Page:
# UnderArm Inverse Kinematics

Tags: control, software, and journalPersonhours: 60

### Task: Implement Inverse Kinematics on the UnderArm

Inverse kinematics is the process of finding the joint variables needed for a kinematic chain to reach a specified endpoint. In the context of TauBot2, inverse kinematics, or IK is used in the crane and the UnderArm. In this blog post, we'll be focused on the implementation of IK in the UnderArm.

The goal of this problem was to solve for the angles of the shoulder and the elbow that would get us to a specific field coordinate. Our constants were the end coordinates, the lengths of both segments of our UnderArm, and the starting position of the UnderArm. We already had the turret angle after a simple bearing calculation based on the coordinates of the field target and the UnderArm.

First, we set up the problem with the appropriate triangles and variables. Initially, we tried to solve the problem with solely right angle trigonometry. After spending a couple hours scratching our heads, we determined that the problem wasn't possible with solely right angle trig. Here's what our initial setup looked like.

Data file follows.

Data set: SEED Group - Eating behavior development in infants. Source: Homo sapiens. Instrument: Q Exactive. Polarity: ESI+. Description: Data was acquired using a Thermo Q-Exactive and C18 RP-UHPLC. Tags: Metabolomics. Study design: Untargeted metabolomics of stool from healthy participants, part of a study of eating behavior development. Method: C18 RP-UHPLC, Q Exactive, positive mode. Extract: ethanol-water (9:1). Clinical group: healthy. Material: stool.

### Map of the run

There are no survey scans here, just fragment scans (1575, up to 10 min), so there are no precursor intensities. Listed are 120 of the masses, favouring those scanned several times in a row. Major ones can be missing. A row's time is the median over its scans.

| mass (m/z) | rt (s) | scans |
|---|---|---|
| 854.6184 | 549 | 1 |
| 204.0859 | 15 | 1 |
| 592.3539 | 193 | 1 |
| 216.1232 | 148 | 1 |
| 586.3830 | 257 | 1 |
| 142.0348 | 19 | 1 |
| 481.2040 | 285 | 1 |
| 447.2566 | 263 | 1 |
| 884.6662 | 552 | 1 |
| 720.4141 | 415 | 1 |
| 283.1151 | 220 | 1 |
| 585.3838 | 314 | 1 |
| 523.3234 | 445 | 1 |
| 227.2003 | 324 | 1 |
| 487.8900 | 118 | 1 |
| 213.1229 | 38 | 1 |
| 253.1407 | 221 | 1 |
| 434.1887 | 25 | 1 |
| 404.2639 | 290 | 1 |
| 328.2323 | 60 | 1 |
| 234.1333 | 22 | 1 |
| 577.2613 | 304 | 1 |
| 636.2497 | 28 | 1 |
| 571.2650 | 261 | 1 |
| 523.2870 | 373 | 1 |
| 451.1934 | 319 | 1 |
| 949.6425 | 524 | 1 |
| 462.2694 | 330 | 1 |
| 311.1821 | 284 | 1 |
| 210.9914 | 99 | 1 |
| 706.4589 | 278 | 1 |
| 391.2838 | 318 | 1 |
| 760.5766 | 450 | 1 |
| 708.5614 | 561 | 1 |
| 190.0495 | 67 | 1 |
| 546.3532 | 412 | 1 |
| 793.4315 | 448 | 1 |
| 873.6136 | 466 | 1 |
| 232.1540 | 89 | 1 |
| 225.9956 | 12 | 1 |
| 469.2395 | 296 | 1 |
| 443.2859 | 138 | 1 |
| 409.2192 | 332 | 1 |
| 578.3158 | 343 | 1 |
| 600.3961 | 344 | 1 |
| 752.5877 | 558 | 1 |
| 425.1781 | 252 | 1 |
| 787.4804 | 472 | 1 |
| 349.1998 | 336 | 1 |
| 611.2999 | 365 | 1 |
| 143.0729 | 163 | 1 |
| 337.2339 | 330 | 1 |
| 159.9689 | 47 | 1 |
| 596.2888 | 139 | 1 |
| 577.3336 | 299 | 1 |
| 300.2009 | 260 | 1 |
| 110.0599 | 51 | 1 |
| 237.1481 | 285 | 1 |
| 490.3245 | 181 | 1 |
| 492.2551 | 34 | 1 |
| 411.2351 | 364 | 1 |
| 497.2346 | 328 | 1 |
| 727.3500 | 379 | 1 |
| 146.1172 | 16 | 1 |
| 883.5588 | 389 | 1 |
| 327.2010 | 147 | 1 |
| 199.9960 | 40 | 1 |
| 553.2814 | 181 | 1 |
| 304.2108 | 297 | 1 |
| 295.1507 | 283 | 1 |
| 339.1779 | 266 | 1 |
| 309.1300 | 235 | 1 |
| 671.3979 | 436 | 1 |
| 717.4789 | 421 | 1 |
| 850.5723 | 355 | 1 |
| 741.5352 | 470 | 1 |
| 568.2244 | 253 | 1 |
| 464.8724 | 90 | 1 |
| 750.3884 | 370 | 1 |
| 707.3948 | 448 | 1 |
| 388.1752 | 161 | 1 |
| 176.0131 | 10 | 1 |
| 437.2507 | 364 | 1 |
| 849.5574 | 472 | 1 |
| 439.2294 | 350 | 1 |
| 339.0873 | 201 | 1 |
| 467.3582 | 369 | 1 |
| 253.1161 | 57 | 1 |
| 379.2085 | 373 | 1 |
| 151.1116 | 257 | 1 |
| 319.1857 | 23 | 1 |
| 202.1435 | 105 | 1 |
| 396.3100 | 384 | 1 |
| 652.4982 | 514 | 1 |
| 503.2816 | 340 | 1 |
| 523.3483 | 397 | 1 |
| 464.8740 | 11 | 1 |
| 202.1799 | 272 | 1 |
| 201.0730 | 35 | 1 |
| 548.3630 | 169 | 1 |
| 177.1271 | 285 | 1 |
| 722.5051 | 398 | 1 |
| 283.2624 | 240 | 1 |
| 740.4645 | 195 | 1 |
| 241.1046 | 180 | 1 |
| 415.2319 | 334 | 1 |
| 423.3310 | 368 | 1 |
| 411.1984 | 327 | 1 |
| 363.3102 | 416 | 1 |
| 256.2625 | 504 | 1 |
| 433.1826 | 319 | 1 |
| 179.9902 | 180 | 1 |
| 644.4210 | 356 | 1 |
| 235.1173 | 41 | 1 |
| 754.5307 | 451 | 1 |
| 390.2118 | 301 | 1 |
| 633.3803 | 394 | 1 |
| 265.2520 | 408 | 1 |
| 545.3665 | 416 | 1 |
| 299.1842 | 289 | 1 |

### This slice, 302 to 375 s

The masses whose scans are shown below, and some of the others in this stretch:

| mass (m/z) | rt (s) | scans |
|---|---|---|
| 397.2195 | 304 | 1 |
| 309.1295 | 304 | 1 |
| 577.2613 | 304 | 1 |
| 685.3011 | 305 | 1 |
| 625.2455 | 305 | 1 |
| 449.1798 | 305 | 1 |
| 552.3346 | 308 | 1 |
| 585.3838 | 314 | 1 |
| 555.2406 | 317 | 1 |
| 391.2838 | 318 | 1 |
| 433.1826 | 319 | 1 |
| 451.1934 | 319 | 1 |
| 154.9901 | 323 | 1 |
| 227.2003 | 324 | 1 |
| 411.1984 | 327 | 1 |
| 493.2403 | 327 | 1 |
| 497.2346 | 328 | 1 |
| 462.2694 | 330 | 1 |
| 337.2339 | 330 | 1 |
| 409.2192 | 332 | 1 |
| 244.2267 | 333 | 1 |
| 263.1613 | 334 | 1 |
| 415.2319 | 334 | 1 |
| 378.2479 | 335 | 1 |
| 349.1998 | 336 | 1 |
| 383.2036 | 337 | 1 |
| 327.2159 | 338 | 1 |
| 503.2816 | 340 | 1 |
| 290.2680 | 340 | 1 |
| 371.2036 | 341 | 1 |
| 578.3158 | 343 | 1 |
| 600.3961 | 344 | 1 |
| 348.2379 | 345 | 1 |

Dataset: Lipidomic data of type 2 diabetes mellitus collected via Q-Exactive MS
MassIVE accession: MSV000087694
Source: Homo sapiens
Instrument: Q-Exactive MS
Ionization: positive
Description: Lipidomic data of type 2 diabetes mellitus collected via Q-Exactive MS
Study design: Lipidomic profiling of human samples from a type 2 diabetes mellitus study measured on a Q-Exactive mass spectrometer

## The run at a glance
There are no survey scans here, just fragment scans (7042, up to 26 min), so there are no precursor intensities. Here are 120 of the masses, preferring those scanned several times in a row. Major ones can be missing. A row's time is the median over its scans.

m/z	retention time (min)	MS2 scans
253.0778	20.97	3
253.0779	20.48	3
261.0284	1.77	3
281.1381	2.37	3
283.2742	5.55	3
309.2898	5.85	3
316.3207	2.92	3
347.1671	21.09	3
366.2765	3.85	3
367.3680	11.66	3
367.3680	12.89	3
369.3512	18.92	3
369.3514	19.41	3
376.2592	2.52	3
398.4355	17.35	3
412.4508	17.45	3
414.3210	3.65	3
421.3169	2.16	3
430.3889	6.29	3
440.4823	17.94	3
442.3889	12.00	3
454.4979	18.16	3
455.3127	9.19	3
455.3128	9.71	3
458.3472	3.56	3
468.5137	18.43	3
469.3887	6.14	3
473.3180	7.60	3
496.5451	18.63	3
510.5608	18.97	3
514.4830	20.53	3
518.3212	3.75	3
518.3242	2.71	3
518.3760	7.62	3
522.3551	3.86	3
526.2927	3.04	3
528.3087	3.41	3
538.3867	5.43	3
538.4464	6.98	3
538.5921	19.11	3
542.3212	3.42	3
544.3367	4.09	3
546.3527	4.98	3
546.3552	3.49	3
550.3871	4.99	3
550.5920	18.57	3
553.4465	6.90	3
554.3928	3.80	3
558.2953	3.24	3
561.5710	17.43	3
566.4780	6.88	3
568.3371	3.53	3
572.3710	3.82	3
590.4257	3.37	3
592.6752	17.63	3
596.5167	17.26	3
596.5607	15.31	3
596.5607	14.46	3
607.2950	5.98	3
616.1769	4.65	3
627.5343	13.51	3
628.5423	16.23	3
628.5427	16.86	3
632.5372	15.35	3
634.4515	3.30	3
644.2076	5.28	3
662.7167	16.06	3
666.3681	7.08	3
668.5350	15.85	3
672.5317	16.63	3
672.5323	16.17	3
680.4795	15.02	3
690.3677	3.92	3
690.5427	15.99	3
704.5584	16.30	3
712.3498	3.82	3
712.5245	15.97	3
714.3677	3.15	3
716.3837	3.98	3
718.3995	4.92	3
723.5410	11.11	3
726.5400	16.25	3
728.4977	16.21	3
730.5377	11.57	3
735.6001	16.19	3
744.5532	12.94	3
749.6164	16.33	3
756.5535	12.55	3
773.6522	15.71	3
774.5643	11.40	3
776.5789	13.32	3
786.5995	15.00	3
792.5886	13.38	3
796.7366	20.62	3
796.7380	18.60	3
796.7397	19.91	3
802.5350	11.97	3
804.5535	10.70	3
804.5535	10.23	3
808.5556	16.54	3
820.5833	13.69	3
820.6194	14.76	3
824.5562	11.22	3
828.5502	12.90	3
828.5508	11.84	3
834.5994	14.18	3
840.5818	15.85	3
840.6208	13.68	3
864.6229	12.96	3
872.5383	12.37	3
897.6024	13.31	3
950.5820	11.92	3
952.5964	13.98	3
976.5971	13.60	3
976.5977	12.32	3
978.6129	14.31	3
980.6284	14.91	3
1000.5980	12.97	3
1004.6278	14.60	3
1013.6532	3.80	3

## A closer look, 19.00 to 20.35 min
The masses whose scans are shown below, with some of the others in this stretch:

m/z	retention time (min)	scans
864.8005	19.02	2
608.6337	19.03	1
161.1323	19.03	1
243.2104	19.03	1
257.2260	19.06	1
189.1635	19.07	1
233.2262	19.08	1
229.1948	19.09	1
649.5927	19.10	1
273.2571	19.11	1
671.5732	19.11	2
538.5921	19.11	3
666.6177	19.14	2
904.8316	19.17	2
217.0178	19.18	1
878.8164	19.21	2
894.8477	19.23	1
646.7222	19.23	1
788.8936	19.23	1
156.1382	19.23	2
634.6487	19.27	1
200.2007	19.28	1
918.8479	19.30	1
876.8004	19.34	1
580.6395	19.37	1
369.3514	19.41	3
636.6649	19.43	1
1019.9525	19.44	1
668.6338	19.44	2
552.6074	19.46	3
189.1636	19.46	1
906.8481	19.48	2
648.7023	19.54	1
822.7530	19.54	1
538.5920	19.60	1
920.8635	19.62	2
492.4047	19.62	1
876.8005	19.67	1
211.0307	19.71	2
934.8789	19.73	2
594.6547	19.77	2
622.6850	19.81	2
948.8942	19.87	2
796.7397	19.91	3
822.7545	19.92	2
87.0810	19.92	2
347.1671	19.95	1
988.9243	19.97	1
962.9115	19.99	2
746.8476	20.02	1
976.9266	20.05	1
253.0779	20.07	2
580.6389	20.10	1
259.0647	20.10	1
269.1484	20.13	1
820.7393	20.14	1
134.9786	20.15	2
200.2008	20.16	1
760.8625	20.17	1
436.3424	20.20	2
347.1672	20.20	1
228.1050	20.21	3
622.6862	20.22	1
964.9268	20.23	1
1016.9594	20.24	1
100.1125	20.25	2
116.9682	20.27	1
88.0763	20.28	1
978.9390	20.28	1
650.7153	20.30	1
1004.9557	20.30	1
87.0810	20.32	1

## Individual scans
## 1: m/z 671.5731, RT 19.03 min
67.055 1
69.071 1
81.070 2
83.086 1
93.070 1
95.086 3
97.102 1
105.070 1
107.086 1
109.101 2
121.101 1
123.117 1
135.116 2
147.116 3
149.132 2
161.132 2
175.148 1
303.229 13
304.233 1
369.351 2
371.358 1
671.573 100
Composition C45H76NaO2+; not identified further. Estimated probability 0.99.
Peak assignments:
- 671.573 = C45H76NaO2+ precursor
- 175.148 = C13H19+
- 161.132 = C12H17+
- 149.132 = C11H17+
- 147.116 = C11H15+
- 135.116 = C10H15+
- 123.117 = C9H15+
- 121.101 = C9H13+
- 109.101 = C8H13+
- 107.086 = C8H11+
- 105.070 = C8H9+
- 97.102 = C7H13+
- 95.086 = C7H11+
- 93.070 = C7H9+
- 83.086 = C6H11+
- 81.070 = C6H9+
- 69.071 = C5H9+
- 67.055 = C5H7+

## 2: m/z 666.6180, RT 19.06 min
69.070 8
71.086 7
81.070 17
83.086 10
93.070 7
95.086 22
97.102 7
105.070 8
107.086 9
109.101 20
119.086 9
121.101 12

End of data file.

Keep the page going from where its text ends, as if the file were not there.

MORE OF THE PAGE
In this image, the target field coordinate is labeled (x, z) and the upper and lower arm lengths are labeled S and L. *n* is the height of the right triangle formed by the upper arm, a segment of x, and the height of the target. *m* is the perpendicular line that extends from the target and intersects with *n*. We solved this problem for θ and θ_{2}, but we solved for them in terms of *n* and *m*, which were unsolvable.

After going back to the drawing board, we attempted another set of equations with the law of sines. More frustration ensued, and we ran into another unsolveable problem.

### Our Current Solution

Finally, we attempted the equations one more time, this time implementing the law of cosines. The law of cosines allows us to solve for the side lengths of non-right triangles.

Using this, we set up the triangles one more time.

Our goals in this problem were to solve for q_{1} and for α.

We quickly calculated a hypotenuse from the starting point to the target point with the Pythagorean Theorem. Using the radius and our arm length constants we determined cos(α). All we had to do from there was take the inverse cosine of that same equation, and we'd calculated α. To calculate q_{1}, we had to find q_{2}; and add it to the inverse tangent of our full right triangle's height and width. We calculated q_{2} using the equation at the very bottom of the image, and we had all of the variables that we needed.

After we solved for both angles, we sanity checked our values with Desmos using rough estimates of the arm segment lengths. Here's what the implementation looks like in our robot's code.